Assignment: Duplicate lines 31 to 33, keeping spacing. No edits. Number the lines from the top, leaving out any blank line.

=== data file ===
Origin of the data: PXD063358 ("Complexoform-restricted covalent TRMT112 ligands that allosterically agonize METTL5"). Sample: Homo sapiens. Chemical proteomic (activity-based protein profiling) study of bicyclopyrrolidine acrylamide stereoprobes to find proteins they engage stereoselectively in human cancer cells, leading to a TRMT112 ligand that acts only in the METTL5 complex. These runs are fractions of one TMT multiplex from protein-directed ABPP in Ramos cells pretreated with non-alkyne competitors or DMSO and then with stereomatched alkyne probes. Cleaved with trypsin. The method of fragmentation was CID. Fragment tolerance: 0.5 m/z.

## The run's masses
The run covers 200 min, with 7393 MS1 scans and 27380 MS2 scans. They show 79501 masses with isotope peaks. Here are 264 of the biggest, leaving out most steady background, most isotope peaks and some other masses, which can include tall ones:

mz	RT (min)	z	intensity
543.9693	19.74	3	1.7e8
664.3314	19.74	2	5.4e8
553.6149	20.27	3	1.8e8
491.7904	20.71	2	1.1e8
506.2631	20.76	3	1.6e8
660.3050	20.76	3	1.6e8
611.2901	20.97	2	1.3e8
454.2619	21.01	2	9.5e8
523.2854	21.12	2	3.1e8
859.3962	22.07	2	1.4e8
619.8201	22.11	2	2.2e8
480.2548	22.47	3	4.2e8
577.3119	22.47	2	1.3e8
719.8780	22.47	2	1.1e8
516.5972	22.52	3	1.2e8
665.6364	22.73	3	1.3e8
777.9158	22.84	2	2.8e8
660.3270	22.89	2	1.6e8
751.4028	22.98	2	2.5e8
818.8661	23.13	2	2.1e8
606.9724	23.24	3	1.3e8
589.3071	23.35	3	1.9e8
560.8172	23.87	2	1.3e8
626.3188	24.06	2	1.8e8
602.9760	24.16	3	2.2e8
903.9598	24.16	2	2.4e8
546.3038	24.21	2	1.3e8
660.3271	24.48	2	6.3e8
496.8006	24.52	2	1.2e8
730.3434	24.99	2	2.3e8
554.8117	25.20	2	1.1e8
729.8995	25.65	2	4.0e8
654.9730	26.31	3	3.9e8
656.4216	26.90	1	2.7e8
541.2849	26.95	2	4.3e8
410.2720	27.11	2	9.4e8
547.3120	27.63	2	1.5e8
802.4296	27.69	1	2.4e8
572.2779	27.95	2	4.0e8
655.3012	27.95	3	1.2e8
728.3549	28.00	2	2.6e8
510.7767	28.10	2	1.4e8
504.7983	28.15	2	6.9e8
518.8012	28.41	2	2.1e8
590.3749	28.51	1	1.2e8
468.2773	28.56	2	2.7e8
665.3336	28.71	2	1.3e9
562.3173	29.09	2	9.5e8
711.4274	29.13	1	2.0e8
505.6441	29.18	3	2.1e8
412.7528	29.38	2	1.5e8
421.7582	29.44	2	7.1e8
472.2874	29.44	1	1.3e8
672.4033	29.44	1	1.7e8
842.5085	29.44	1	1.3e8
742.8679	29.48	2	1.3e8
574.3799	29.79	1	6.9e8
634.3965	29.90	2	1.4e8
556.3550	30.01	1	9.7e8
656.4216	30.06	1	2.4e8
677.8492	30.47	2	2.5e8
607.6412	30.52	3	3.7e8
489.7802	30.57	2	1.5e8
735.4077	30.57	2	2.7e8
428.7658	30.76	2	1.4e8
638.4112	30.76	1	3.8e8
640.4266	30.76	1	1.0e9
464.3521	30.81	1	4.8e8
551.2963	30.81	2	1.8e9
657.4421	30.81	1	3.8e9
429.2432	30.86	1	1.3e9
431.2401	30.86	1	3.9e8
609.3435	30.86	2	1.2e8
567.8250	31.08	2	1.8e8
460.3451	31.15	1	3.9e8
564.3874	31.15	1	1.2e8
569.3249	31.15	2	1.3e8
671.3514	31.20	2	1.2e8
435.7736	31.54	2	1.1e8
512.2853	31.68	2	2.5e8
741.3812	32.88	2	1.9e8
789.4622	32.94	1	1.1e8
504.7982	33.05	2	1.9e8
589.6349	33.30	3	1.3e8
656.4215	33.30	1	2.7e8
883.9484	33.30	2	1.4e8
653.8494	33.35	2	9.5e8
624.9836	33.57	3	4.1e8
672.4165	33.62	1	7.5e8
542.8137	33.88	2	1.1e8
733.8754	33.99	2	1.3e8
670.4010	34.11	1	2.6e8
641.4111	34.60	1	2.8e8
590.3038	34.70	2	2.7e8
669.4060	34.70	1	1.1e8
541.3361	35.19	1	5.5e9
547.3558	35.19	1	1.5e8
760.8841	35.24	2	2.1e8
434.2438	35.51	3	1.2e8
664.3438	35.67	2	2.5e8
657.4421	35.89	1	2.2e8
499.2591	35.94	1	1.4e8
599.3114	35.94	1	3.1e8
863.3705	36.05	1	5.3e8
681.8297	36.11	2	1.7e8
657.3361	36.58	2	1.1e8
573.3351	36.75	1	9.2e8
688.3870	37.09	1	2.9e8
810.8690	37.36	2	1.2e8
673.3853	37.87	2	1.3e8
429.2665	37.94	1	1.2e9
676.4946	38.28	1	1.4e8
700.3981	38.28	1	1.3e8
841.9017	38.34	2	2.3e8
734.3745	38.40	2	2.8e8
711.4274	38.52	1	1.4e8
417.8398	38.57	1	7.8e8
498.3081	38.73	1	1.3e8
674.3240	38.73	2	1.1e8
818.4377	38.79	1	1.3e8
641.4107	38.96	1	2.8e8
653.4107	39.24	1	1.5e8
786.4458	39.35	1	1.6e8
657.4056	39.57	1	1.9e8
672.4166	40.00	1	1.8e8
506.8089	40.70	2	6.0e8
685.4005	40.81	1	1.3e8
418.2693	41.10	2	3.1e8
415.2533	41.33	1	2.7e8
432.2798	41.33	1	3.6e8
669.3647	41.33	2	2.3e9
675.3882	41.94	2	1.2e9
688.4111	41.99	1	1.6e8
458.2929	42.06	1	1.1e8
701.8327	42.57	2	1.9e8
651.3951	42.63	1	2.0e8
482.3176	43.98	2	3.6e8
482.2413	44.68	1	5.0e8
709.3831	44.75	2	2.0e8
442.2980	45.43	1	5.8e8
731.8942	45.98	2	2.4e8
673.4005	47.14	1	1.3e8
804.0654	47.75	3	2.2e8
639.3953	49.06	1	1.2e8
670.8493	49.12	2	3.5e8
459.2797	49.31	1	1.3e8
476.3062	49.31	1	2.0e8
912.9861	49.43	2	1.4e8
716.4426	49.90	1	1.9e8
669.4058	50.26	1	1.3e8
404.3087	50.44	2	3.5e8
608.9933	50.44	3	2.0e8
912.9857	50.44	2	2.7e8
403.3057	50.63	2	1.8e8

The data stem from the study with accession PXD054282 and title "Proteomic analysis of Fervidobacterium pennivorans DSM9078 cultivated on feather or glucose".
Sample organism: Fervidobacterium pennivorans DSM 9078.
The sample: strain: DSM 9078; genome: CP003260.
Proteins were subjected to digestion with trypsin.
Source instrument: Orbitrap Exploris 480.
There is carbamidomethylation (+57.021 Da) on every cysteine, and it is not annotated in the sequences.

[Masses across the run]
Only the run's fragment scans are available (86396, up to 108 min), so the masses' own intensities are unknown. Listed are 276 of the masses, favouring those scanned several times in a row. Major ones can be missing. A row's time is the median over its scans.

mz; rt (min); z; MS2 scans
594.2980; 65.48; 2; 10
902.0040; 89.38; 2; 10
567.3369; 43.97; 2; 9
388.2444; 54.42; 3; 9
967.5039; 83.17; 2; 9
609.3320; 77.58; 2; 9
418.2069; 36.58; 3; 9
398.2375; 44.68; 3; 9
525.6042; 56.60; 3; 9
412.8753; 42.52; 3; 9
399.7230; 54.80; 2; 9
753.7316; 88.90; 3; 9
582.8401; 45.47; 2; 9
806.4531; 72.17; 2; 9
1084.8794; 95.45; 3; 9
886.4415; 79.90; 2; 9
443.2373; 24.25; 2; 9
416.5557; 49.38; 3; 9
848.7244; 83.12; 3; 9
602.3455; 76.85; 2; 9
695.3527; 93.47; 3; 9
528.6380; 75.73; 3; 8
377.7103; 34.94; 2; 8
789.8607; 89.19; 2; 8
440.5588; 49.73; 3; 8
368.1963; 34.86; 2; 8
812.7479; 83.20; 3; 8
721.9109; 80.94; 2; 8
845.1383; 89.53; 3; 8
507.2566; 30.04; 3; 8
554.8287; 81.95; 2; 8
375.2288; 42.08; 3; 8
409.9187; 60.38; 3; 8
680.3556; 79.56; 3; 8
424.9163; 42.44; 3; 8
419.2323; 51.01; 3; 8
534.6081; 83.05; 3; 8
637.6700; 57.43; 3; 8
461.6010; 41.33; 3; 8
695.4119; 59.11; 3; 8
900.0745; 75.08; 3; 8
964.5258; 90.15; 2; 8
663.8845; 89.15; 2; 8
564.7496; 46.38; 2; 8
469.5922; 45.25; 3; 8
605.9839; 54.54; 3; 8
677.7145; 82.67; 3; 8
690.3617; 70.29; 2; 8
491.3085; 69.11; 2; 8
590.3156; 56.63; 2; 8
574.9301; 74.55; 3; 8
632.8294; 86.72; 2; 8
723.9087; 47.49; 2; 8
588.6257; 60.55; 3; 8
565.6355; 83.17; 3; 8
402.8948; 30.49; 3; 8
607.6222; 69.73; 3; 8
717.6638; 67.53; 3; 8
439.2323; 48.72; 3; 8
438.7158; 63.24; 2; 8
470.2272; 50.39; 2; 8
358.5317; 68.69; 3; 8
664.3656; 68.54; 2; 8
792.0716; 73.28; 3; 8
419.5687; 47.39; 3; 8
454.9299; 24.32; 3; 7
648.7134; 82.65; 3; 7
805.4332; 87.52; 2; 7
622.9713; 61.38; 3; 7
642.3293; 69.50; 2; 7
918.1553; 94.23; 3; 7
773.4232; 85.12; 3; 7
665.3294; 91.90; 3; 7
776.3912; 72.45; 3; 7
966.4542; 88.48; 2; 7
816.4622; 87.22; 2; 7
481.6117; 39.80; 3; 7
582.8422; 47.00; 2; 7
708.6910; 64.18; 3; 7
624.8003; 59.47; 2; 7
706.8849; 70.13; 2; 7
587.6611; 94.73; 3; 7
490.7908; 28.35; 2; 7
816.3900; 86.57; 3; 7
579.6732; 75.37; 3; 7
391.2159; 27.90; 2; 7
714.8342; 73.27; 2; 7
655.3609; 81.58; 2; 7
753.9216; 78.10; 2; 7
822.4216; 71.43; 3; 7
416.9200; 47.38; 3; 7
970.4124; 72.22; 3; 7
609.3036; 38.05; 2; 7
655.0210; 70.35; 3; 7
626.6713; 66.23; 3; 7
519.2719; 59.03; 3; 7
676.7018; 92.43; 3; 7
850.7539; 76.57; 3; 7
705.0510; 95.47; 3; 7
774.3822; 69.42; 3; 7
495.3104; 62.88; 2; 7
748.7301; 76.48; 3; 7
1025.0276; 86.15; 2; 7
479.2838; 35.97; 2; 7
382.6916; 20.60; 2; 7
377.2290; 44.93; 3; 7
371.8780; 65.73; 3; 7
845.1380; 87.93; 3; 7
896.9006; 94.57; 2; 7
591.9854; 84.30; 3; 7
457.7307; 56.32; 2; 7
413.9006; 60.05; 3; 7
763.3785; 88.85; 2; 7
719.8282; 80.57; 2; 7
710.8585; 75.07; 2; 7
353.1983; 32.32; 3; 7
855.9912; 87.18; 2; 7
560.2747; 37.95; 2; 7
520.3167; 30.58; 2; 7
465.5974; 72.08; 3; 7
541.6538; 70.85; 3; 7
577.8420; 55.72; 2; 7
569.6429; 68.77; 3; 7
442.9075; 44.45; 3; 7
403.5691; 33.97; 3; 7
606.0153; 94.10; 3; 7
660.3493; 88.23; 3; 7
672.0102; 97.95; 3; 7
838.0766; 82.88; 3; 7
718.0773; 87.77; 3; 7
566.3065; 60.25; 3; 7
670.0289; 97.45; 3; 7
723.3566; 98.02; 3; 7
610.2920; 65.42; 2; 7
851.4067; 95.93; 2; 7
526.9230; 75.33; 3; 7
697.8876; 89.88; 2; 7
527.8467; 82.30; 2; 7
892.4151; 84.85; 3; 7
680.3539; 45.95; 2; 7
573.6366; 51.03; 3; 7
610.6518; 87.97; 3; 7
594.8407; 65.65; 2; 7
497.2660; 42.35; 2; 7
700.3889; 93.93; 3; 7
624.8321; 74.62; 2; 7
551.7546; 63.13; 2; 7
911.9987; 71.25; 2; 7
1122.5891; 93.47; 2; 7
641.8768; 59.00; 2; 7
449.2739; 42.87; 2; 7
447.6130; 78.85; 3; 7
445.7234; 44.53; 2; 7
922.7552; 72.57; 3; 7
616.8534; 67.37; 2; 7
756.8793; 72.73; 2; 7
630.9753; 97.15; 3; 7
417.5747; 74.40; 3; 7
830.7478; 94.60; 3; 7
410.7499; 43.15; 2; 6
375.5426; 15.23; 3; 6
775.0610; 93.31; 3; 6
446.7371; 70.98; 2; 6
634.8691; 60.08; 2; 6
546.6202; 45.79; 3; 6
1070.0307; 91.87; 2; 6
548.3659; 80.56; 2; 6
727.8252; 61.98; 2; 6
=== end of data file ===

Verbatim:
546.3038	24.21	2	1.3e8
660.3271	24.48	2	6.3e8
496.8006	24.52	2	1.2e8